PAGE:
Sunday, August 26, 2012

Preserve and Protect (self interest)

North Amherst Congregational Church (now under new management).

After narrow back-to-back victories sabotaging the attempted rezoning of North Amherst Village Center to encourage denser, smart growth through Form Based Zoning, the local NIMBYs -- who only need  one third plus one of antiquated Town Meeting to agree with them to block such proposals -- have come up with a new scheme, yet another hurdle for town officials and local developers: Declare the area a "historic district."

A recent article in Preservation Nation portrays the merry band as selfless neighbors fighting valiantly to protect their heritage against "future threats," presumably the evils of corporate greed.

But they fail to mention the lead architect of this gambit, Louis Greenbaum, is a major rental property owner of less-than-upscale housing, who stands to benefit by preventing any mixed-use development that increases the supply of Amherst rental housing.

Oldest saying in capitalism:  "When products compete, they get better."  And God knows, with the squeaky tight housing market in our little college town, home to a very large flagship University, we could use new housing developments to compete with the current supply of aging, expensive units.

Historical preservation, when used correctly, is an admirable, worthy endeavor.  Using it as a weapon against badly needed development is a travesty.

12 comments:

Anonymous said...

Speaking of a historical district- I noticed that the Cowls property on Meadow St has sold- Wonder if
it will be student housing?
I sure hope not

Anonymous said...

Hear, hear! You’re saying what I’ve been thinking for some time now—we need to have *more*, not *less* student housing. I think that’s the only way to (gradually) get rid of all those and way-too-expensive decrepit properties that are being rented out right now.

The only reason property owners are getting away with what they’re currently charging is because there are no alternatives. And because the market is so out of whack, even new properties (like the new condo building near the parking garage) get to charge ridiculously high rents ($2,000+/month for a 2-bedroom). I’m convinced that if there’d be a greater supply of decent-quality newer properties, renters would treat those properties with more respect and perhaps even take some pride in where they live. With the dumps they’re practically forced to live in now, I sort of understand why they don’t bother making an effort to keep things looking good.

I hope the town will see that what these few big property owners are doing isn’t going to be in their best interest, and find a way to somehow defeat these quasi-slumlords. Perhaps it’s time for some sweeping gestures from the side of the new building inspector?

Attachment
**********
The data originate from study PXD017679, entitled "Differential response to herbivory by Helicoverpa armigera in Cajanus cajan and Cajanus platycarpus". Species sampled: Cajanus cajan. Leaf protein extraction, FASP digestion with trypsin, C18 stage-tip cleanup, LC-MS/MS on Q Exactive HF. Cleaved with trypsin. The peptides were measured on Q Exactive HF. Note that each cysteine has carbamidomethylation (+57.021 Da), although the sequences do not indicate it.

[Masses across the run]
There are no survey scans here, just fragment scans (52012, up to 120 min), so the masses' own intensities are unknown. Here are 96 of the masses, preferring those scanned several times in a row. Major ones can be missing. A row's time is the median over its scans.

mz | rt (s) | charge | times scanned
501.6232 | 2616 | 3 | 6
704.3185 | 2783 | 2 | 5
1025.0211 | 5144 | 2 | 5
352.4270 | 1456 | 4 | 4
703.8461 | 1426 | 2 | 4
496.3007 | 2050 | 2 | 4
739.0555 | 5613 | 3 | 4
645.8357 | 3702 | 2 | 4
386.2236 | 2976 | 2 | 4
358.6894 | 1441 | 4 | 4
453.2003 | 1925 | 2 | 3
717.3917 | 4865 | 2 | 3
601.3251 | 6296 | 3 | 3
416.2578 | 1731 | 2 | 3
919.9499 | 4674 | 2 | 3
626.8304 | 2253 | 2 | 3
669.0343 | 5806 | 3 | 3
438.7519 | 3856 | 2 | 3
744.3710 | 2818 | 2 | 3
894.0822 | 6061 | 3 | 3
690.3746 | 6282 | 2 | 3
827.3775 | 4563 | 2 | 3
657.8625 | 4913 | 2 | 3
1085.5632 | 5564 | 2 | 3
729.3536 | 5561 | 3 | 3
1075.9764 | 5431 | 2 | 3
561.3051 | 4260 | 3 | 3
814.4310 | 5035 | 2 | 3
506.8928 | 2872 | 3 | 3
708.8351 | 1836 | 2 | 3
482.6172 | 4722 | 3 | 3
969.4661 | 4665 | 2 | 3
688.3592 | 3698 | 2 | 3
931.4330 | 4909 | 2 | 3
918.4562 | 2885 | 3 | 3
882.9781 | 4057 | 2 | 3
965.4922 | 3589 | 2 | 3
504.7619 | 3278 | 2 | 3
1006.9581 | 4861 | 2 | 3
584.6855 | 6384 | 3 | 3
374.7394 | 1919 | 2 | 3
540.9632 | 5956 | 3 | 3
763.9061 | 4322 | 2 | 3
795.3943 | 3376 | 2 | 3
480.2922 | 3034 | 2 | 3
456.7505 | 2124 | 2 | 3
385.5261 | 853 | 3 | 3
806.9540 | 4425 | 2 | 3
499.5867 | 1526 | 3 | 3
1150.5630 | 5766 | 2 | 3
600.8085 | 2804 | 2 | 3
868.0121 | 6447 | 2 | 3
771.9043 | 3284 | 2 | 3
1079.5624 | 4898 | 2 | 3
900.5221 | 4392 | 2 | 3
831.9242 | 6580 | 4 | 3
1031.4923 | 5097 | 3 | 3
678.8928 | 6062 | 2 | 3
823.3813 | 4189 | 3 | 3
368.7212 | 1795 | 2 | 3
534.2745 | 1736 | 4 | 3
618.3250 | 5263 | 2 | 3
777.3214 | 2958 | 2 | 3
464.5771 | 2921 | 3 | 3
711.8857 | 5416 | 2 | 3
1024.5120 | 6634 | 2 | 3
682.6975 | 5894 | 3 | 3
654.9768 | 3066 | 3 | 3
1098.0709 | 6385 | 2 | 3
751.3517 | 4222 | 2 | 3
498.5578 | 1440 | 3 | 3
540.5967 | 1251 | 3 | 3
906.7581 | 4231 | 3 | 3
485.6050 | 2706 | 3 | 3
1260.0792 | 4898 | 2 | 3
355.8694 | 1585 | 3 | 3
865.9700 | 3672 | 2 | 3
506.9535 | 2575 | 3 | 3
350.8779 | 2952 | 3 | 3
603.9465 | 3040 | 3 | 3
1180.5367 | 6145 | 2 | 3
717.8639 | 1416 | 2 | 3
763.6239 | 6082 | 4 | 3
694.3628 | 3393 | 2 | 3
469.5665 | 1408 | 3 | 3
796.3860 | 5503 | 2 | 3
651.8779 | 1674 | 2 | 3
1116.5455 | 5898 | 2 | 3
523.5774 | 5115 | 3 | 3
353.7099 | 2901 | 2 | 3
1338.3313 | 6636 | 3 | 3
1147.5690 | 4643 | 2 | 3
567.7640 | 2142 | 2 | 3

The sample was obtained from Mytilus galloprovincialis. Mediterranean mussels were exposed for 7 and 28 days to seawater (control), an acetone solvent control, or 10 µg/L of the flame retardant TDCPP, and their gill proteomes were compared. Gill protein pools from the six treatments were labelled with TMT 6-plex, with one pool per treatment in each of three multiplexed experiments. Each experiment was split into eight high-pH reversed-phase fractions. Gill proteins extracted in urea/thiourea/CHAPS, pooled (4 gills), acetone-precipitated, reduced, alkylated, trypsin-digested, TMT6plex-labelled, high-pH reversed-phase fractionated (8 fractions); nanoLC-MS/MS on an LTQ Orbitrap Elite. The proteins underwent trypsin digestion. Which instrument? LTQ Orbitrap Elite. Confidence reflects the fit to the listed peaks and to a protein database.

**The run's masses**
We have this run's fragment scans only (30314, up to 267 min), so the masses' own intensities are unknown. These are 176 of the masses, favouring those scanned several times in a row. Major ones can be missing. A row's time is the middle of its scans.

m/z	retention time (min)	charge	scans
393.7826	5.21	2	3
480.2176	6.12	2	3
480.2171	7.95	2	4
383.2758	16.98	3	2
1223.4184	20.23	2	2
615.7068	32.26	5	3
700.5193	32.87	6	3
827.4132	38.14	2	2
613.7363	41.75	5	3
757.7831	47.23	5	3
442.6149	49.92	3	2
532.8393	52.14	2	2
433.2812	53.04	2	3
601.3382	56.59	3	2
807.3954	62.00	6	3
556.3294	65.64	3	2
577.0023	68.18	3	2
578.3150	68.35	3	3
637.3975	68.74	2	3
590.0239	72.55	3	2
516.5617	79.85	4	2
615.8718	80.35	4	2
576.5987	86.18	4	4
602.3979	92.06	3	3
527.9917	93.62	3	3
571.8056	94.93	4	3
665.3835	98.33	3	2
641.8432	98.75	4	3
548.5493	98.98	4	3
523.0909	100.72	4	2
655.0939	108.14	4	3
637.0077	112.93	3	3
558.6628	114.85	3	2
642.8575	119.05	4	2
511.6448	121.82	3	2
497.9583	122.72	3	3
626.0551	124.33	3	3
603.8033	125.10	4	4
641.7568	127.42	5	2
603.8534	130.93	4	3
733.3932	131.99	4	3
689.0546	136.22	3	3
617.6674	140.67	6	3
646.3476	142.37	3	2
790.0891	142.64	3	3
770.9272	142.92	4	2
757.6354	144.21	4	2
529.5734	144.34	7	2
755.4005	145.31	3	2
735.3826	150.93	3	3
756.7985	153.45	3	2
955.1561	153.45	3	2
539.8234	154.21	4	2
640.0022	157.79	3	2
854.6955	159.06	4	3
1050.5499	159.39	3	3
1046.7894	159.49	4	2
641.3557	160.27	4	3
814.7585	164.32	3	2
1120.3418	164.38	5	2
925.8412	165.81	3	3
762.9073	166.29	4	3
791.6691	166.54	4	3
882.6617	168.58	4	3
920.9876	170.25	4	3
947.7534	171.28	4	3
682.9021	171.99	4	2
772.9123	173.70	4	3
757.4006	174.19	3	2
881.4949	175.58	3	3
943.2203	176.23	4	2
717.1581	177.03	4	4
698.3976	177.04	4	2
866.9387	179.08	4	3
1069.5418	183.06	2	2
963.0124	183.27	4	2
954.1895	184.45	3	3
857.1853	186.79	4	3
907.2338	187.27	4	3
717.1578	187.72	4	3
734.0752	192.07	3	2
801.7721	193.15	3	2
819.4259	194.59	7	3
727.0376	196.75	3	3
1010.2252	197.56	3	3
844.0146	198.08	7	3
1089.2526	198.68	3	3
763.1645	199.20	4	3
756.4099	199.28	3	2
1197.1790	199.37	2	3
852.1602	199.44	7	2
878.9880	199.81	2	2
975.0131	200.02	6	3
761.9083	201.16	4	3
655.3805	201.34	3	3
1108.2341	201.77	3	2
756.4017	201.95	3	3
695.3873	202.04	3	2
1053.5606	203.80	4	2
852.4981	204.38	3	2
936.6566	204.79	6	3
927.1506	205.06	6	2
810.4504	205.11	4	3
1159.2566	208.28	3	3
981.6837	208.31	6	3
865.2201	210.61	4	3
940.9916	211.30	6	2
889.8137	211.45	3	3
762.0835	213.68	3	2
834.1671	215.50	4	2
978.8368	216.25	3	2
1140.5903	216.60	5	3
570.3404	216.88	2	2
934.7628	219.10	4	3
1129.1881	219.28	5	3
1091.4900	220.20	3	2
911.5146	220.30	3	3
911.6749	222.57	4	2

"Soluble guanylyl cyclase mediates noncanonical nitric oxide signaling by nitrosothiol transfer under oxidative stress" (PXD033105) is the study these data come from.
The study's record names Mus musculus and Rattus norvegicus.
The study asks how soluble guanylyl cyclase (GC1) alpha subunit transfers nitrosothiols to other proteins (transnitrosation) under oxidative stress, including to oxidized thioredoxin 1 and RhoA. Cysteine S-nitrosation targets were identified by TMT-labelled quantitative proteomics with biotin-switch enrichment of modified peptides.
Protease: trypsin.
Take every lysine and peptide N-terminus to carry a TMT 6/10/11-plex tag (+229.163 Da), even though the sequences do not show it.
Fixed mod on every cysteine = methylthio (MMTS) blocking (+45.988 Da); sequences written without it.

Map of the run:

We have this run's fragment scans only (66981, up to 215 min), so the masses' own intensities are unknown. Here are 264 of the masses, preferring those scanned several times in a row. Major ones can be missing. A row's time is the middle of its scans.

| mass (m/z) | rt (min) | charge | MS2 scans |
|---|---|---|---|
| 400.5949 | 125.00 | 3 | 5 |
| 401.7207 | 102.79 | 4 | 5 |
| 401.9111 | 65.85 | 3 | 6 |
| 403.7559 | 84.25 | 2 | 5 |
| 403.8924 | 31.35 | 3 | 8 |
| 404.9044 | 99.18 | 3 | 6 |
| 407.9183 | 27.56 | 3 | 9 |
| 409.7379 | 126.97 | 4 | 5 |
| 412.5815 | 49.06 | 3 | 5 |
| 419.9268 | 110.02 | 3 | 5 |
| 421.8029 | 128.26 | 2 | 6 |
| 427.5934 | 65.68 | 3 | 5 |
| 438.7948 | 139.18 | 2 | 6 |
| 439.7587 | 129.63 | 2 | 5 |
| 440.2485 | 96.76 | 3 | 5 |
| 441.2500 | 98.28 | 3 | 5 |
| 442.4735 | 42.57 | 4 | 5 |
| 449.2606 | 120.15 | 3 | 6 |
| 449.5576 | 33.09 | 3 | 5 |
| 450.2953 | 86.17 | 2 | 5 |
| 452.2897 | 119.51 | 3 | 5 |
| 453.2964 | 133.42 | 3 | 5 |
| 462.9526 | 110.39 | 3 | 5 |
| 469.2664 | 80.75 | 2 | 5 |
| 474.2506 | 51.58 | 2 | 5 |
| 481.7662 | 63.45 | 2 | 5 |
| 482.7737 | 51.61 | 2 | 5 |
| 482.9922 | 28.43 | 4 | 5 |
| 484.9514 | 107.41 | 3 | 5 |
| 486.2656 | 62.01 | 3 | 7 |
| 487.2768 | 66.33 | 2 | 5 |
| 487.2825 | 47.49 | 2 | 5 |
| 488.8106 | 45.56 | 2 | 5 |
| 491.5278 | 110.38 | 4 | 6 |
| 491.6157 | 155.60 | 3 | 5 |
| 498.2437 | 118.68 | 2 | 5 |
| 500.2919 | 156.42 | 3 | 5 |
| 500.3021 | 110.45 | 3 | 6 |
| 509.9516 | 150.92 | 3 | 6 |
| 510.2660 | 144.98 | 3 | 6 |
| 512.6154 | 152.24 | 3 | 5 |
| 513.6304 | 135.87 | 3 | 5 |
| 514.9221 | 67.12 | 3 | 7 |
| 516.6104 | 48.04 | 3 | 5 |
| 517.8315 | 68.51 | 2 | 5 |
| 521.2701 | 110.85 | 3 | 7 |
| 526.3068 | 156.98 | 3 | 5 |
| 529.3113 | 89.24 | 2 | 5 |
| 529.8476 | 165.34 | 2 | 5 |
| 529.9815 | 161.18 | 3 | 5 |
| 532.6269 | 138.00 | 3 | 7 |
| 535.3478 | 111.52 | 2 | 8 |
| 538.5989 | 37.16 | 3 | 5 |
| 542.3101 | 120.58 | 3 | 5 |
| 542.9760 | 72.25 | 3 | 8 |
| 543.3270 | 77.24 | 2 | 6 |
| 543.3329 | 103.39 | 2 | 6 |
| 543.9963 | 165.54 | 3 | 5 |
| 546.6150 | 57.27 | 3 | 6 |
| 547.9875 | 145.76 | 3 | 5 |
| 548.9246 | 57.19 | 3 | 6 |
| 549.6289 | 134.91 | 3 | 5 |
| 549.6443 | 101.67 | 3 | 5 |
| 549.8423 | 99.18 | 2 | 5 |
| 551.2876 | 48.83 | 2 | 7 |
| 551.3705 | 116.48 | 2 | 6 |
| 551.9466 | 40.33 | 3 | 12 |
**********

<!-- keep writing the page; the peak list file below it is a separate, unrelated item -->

Anonymous said...

Yes, we need more Pufton Villages and The Boulders. Crime-ridden zones where you would be afraid to walk at night. Look at the high percentage of police calls to those developments before you call for more of them.

Anonymous said...

You had me until you said "($2,000+/month for a 2-bedroom)."

Since that number is complete poppycock. The average 2-bedroom is around $1,200 or less.

LarryK said...

I've been looking at them very closely for the past two years.

Single family homes that have been converted to two family homes (meaning 8 unrelated tenants) make my Party House of the Weekend list way more often than those complexes.

Anonymous said...

@Anonymous 9:40 PM:
Yes, the average is indeed about $1,200 for a 2-bedroom. However, the 2 bedrooms in Boltwood Place are renting for $2,180 a piece, for 1,000 sq. ft. I fully agree with you that that is ridiculous! :)

Kilgore said...

Is this a legitimate case of "destroying the village to save it?"

LarryK said...

Be careful how you use "legitimate."

Anonymous said...

Wow, thanks for this Fox News-like 'fair and balanced" piece. It is important that no facts get in the way, like the fact that the historic commission has plans for this to be a historic district and it does have lots of historic buildings. And it is amazing that Greenbaum has bamboozeled so many North Amherst neighbors. They must be a bunch of dumbos to be foolishly mislead into thinking that they will preserve their neighborhood. Thanks for pulling the wool off.

LarryK said...

You're welcome.

Anonymous said...

I hate when people say "North Amherst (or any) neighbors" like it's an all inclusive group. I'm a North Amherst "neighbor" who was very much in favor of the rezoning and I know a lot of other "neighbors" who were as well. A similar thing happened at town meeting with someone claiming the Applewood residents were against the rezoning there. A week after the Atkin's Corner rezoning was voted down a letter appeared from a bunch of angry Applewood residents claiming that they, in fact, were very much in favor of the zoning change and resented someone speaking "for them" on the floor of town meeting. But, as Larry says, it only takes a vocal minority (claiming to represent the majority) to convince 1/3 plus one of town meeting members to resist change. I'm all for historic preservation, but something really stinks about the timing of this proposal.

Anonymous said...

WD Cowls has not sold any property on meadow street. - Cinda